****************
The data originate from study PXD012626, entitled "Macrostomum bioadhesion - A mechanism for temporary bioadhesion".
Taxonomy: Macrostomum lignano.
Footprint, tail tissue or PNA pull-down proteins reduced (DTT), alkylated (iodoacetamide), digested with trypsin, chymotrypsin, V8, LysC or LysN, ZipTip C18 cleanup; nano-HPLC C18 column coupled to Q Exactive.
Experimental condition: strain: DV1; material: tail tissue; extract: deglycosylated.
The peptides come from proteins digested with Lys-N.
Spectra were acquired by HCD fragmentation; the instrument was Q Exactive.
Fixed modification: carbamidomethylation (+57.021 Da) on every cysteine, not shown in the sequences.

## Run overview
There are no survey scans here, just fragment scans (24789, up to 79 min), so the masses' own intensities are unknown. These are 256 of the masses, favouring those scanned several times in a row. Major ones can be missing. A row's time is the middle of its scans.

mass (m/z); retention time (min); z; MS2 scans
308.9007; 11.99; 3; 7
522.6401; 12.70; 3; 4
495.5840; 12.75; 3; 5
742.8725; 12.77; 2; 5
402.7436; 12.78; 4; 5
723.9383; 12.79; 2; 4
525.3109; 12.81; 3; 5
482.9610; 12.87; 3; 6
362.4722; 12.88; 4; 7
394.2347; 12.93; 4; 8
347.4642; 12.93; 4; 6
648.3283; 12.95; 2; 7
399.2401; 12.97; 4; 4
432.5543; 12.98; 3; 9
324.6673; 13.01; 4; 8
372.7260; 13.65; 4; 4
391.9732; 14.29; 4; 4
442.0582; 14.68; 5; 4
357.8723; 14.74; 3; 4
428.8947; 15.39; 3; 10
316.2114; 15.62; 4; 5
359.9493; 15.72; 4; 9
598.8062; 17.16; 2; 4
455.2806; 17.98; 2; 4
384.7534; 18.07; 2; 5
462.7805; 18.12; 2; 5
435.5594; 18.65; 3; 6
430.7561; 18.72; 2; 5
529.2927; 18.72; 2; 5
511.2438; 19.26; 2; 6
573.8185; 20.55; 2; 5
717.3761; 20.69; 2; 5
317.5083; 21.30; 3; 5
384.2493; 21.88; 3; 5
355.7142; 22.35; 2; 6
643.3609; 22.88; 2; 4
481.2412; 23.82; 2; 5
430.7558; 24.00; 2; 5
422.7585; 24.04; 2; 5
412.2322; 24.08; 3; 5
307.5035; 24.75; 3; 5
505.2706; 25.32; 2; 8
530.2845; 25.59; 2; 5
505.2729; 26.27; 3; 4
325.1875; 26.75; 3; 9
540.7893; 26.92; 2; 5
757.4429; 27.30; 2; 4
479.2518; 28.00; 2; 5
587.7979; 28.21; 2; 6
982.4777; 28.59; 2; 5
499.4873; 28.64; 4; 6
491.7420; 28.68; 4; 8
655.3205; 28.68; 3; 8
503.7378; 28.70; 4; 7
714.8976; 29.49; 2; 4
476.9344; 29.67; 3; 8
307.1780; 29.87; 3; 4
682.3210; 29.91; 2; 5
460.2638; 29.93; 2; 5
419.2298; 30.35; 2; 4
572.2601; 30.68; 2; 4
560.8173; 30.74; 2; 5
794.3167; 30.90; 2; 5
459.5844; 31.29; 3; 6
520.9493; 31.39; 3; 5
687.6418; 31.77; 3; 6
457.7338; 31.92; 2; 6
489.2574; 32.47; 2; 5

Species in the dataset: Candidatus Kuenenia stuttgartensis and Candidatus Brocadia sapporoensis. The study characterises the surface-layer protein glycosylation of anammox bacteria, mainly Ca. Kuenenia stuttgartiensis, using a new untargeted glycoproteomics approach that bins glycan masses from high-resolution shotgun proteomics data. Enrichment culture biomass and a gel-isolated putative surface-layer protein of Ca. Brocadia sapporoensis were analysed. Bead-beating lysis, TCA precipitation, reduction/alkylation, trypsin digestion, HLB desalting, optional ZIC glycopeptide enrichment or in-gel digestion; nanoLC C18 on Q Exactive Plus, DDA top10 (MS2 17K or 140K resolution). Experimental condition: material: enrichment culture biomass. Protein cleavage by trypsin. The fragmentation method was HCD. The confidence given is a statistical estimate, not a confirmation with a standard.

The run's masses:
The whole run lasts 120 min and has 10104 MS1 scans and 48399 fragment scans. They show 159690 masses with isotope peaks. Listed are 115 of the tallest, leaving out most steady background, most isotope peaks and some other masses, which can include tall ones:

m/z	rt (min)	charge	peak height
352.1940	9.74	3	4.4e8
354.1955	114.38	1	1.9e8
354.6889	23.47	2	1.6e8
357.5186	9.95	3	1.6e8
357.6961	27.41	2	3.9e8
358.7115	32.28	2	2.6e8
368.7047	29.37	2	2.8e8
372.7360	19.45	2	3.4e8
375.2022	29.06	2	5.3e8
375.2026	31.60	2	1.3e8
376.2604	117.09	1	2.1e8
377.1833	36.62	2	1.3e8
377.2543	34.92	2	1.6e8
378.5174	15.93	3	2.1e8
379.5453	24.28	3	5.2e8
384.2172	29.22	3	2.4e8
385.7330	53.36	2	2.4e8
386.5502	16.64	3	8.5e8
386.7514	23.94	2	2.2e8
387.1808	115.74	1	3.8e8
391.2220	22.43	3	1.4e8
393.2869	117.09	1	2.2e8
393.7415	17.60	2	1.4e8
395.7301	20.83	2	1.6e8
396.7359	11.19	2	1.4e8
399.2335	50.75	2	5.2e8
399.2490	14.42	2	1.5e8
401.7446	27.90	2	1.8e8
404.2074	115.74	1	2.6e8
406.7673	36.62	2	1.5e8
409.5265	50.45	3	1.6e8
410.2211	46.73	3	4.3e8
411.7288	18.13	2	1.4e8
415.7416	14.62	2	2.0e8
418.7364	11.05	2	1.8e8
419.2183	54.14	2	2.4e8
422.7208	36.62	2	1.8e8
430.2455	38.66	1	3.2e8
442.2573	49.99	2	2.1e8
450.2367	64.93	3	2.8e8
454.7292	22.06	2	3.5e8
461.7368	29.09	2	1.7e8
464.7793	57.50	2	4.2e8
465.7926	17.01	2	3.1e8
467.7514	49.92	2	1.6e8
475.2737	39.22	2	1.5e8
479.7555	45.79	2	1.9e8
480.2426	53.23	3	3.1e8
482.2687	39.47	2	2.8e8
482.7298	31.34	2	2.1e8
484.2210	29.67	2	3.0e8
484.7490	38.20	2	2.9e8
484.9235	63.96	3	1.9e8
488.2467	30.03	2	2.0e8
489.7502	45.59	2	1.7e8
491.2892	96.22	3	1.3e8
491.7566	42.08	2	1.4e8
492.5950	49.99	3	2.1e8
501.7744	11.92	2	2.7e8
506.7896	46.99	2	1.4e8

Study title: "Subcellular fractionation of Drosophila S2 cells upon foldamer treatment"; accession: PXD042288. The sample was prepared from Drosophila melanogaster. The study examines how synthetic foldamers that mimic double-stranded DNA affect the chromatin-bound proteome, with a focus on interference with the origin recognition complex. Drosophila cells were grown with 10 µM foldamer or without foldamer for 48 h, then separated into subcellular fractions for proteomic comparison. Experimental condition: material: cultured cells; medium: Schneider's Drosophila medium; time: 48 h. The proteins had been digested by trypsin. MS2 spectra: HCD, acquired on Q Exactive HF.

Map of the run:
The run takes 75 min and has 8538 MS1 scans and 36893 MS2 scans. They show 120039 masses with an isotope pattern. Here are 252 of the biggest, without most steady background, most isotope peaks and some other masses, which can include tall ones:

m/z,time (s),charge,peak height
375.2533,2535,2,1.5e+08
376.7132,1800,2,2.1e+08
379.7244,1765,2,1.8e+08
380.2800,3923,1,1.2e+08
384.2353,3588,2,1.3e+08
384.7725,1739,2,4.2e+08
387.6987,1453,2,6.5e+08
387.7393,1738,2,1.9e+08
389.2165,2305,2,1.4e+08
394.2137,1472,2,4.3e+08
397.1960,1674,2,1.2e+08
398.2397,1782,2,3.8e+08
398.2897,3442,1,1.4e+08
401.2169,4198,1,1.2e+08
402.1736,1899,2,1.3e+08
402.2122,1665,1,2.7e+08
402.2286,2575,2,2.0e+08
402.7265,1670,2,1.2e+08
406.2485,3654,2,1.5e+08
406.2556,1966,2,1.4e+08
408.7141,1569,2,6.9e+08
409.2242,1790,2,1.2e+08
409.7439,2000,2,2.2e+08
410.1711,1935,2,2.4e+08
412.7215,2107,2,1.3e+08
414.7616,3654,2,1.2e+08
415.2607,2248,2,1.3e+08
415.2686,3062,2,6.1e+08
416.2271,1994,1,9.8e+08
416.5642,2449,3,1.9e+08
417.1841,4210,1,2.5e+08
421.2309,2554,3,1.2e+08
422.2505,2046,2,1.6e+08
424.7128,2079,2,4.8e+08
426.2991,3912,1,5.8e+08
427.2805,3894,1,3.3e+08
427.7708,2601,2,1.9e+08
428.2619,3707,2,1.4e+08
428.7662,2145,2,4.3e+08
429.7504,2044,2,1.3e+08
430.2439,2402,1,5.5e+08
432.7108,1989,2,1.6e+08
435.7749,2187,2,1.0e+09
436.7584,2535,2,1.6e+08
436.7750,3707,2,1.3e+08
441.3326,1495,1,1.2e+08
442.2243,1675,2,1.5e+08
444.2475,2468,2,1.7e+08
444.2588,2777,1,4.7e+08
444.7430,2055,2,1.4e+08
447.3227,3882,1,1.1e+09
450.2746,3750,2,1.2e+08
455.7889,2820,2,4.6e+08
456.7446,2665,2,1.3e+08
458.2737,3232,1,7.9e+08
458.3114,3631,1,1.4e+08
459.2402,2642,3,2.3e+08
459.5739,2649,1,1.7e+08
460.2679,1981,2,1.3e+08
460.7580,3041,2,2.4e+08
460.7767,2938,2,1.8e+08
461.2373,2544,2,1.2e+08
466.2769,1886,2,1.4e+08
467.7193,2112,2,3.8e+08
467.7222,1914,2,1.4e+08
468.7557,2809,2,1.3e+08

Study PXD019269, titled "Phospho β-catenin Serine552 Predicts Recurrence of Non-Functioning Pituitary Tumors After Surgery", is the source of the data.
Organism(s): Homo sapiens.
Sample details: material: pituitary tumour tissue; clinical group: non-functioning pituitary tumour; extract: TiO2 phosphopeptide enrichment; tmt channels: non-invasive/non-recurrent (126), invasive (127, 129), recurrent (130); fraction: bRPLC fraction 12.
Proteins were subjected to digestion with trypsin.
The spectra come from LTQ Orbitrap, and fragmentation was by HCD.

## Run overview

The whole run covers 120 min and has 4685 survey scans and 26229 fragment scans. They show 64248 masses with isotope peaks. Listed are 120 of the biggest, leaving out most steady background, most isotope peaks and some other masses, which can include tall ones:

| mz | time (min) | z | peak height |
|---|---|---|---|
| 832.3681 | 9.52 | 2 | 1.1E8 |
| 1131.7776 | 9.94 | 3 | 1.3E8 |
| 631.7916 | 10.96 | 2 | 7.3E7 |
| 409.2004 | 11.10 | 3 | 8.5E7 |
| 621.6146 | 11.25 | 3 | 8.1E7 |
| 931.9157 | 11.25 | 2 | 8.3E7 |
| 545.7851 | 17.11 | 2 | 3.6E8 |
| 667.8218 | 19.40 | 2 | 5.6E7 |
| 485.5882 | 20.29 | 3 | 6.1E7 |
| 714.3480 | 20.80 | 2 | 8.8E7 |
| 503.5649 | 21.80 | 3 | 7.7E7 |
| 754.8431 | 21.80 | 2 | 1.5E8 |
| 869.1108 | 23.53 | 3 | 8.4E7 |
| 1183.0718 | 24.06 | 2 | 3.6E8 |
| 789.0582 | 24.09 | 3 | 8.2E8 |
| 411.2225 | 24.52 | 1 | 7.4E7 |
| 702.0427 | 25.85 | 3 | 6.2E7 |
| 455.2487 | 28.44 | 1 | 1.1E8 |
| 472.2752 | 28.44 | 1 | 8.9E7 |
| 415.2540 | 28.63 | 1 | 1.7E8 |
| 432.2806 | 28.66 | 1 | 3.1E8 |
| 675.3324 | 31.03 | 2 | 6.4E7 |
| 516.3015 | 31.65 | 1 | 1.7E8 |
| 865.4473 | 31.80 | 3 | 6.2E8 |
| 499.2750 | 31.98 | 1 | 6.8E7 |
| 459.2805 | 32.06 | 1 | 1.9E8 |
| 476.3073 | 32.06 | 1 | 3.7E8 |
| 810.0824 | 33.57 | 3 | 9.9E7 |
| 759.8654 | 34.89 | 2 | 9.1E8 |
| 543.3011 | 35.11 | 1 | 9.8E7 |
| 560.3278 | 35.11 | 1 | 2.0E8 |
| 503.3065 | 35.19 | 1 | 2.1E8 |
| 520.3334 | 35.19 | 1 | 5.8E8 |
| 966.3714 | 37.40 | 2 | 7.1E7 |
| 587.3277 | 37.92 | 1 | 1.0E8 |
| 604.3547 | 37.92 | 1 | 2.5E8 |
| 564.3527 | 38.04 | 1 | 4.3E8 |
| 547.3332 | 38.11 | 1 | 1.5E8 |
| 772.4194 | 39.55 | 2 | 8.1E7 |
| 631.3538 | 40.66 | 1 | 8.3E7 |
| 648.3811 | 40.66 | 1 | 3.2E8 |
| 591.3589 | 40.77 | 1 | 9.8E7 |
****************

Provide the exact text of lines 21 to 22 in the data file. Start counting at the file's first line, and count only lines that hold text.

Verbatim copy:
347.4642; 12.93; 4; 6
648.3283; 12.95; 2; 7